•     Passive Mults, which are essentially a bunch of jacks wired together with no circuitry in between them. You plug your source into one of the jacks, and take copies of it out from the other jacks. This is the cheapest solution, requiring no power to work. However, if something nasty is happening on one of the outputs – such as a short circuit – it would be felt by the input as well as by all of the other outputs. Some circuits are internally buffered in a way to reduce interactions with the modules they’re connected to; others are more sensitive, meaning connecting to more than one output could change the voltage or even waveshape that the input was trying to send.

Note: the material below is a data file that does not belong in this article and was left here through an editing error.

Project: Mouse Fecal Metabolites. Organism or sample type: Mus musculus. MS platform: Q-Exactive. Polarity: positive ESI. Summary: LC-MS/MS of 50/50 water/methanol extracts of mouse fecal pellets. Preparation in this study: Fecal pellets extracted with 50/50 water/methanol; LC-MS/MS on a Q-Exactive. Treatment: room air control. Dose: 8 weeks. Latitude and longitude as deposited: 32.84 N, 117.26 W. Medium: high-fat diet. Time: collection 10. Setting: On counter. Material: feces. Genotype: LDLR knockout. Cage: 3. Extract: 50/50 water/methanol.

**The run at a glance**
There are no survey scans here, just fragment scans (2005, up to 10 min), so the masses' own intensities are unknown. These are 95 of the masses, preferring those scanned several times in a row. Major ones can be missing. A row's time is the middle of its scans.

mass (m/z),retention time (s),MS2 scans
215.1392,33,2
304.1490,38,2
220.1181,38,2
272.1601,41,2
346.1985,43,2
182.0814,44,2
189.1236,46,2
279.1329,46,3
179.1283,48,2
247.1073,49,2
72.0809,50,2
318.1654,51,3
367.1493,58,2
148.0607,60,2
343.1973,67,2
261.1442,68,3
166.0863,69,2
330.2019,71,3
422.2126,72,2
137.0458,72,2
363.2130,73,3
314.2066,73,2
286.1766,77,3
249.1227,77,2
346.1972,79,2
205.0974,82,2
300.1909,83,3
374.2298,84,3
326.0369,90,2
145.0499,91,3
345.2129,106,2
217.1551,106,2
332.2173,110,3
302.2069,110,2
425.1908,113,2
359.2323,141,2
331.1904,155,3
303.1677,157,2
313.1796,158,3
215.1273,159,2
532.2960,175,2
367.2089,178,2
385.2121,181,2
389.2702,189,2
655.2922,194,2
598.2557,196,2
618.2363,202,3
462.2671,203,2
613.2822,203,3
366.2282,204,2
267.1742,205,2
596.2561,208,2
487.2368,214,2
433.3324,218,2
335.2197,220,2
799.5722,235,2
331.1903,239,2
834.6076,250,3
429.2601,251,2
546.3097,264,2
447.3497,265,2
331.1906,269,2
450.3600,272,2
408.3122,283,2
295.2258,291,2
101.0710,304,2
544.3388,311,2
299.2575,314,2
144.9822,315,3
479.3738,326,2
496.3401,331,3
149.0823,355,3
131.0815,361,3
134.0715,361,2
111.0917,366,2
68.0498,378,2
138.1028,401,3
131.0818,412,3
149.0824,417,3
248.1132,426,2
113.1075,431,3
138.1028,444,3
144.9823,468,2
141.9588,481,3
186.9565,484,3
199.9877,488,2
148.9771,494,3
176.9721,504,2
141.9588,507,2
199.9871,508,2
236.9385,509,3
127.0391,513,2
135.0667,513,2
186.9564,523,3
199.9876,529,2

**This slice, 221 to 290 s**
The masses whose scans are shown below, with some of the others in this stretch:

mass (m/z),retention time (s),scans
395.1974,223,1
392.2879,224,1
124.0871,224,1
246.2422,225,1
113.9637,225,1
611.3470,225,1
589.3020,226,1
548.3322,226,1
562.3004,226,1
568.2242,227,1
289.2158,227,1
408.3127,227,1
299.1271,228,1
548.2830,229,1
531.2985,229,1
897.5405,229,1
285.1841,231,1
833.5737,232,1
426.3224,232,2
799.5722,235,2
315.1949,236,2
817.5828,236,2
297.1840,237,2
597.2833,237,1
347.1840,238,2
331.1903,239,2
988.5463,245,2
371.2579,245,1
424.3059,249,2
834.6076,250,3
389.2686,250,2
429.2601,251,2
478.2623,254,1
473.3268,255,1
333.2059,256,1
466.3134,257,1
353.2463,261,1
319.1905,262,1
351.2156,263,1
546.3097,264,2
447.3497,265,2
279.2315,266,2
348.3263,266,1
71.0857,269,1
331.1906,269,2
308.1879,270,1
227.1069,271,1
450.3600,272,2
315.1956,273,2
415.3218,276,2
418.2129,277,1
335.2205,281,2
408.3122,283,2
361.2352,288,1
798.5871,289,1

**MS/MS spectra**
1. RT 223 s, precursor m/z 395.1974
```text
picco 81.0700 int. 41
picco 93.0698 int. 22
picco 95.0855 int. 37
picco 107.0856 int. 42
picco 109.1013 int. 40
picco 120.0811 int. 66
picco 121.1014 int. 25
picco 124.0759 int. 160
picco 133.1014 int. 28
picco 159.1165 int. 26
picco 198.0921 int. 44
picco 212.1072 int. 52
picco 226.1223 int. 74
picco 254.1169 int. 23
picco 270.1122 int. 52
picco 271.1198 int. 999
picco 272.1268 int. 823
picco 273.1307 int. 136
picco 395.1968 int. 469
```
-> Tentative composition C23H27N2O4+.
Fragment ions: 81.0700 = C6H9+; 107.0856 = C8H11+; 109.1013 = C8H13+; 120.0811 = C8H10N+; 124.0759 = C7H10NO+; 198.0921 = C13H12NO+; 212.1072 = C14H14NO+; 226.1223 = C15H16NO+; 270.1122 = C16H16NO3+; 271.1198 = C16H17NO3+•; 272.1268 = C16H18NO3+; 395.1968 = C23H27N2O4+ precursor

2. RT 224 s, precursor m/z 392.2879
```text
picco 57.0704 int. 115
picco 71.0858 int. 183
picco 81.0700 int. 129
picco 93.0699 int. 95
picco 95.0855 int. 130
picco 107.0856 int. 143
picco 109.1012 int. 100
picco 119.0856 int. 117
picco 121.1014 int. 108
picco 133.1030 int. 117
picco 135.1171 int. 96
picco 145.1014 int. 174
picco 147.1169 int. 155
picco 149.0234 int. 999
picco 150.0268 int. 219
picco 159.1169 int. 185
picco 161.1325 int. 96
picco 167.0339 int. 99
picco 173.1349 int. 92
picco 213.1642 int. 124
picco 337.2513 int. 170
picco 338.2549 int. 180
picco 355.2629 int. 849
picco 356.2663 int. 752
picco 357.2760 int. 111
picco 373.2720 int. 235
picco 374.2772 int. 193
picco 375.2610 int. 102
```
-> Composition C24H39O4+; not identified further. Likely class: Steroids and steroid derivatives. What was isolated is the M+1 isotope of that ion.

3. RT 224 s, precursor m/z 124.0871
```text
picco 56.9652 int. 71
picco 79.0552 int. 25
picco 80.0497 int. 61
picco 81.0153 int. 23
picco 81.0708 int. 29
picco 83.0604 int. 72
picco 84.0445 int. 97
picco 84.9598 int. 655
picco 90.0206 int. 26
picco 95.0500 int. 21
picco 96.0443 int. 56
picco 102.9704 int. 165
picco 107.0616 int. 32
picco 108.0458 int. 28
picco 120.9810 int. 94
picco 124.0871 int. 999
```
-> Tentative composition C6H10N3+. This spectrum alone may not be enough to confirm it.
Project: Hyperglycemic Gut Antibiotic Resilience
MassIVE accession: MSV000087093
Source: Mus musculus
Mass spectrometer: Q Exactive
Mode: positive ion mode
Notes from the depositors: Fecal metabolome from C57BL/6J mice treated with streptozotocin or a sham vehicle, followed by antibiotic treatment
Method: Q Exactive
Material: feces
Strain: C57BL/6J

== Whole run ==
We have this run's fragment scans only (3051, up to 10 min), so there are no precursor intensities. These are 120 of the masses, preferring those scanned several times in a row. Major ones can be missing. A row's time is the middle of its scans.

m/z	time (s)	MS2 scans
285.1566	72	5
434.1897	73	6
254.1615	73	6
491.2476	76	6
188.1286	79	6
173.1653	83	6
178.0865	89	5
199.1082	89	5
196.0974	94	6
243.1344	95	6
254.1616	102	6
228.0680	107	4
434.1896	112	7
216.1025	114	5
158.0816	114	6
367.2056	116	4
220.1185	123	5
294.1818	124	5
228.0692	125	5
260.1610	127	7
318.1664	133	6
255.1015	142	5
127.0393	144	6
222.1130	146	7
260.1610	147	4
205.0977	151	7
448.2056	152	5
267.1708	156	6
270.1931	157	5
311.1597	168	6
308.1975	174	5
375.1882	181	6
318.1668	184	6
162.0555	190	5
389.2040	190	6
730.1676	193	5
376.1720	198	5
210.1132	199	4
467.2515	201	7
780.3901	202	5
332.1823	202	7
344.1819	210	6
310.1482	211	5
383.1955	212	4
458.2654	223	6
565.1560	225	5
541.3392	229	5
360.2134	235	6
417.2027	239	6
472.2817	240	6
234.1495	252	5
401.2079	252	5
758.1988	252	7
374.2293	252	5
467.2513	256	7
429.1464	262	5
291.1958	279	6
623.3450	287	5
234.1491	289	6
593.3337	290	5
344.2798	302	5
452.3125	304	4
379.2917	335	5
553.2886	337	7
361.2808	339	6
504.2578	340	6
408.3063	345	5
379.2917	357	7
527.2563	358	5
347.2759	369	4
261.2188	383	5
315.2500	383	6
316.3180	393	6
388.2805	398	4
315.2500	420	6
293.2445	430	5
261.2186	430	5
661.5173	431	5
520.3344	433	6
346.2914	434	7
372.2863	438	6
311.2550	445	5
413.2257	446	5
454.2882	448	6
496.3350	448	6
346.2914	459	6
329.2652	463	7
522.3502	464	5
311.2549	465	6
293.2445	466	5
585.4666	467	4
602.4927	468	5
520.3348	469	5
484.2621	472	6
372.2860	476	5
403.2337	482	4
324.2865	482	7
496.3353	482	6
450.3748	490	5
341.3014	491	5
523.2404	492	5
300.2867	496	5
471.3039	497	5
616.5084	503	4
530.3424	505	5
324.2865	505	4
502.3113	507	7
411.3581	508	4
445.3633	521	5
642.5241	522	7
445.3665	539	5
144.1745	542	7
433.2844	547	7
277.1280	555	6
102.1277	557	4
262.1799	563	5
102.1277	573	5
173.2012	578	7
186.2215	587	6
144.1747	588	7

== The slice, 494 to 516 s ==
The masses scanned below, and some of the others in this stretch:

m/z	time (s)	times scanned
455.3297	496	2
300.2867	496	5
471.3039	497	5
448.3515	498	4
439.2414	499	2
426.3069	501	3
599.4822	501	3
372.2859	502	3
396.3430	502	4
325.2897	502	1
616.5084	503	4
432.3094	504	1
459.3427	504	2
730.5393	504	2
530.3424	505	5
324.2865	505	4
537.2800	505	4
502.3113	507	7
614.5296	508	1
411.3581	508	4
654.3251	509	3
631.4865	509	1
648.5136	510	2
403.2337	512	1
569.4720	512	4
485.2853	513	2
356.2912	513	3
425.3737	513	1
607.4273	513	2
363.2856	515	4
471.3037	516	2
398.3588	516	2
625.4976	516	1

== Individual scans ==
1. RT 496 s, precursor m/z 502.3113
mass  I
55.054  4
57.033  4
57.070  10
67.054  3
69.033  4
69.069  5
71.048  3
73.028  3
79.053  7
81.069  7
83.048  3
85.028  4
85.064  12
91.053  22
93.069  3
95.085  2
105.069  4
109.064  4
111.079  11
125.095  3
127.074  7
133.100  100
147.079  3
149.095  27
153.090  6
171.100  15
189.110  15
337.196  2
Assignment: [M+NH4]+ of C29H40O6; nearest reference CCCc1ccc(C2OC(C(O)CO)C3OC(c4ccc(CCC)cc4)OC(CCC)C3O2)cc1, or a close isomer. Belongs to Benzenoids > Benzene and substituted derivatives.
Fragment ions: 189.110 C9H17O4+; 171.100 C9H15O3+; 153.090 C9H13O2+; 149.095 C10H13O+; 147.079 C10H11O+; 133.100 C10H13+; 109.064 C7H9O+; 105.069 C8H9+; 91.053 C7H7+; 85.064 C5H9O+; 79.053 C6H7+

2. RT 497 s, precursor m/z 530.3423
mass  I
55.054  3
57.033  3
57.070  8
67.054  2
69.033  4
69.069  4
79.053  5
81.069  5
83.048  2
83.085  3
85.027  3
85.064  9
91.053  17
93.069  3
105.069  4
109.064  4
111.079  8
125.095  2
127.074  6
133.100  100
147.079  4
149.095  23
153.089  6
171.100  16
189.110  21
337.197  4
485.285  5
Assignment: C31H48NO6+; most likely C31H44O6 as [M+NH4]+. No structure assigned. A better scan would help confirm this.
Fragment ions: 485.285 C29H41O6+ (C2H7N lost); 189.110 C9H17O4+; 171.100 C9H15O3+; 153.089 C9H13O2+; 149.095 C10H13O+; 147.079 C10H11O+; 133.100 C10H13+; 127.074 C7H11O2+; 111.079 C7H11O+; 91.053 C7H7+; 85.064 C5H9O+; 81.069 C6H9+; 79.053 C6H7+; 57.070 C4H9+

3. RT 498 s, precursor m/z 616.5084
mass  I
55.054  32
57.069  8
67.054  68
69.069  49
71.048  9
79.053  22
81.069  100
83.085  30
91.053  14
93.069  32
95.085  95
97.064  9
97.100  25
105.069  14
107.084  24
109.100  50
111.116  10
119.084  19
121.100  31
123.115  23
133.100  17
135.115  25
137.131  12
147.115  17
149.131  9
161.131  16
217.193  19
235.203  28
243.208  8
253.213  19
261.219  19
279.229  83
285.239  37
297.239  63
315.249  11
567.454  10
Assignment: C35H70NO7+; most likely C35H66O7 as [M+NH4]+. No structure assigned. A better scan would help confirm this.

There are numerous inexpensive passive multiple modules available; they can be as cheap as $10 for a 1U-high tile with one set of mults and run from $25 to just over $50 for a normal 3U-high module, often with more than one set of mults. They’re also easy to wire up yourself; you just need a blank panel, a drill, some jacks, a little bit of wire, and beginner soldering skills.

TipTop Stackable and Erthenvar IV cables

TipTop Stackable and Erthenvar IV cables

There are a few trick patch cables available that split the signal, such as TipTop Stackables and Erthenvar IV cables. IV cables with an extra jack in the middle typically cost 75 cents more than an equivalent Erthenvar cable ($2.00 versus $2.75 for a 30 cm/1 foot cable); TipTop Stackables have extra jacks on each end cost $8.75 each regardless of length up to 5’. Some prefer splitters that you plug your cables into, such as the five-way Black Market Monomult for $7.99, or the four-way gold-plated Intellijel HUB for $10 that comes with an optional magnet to stick in place.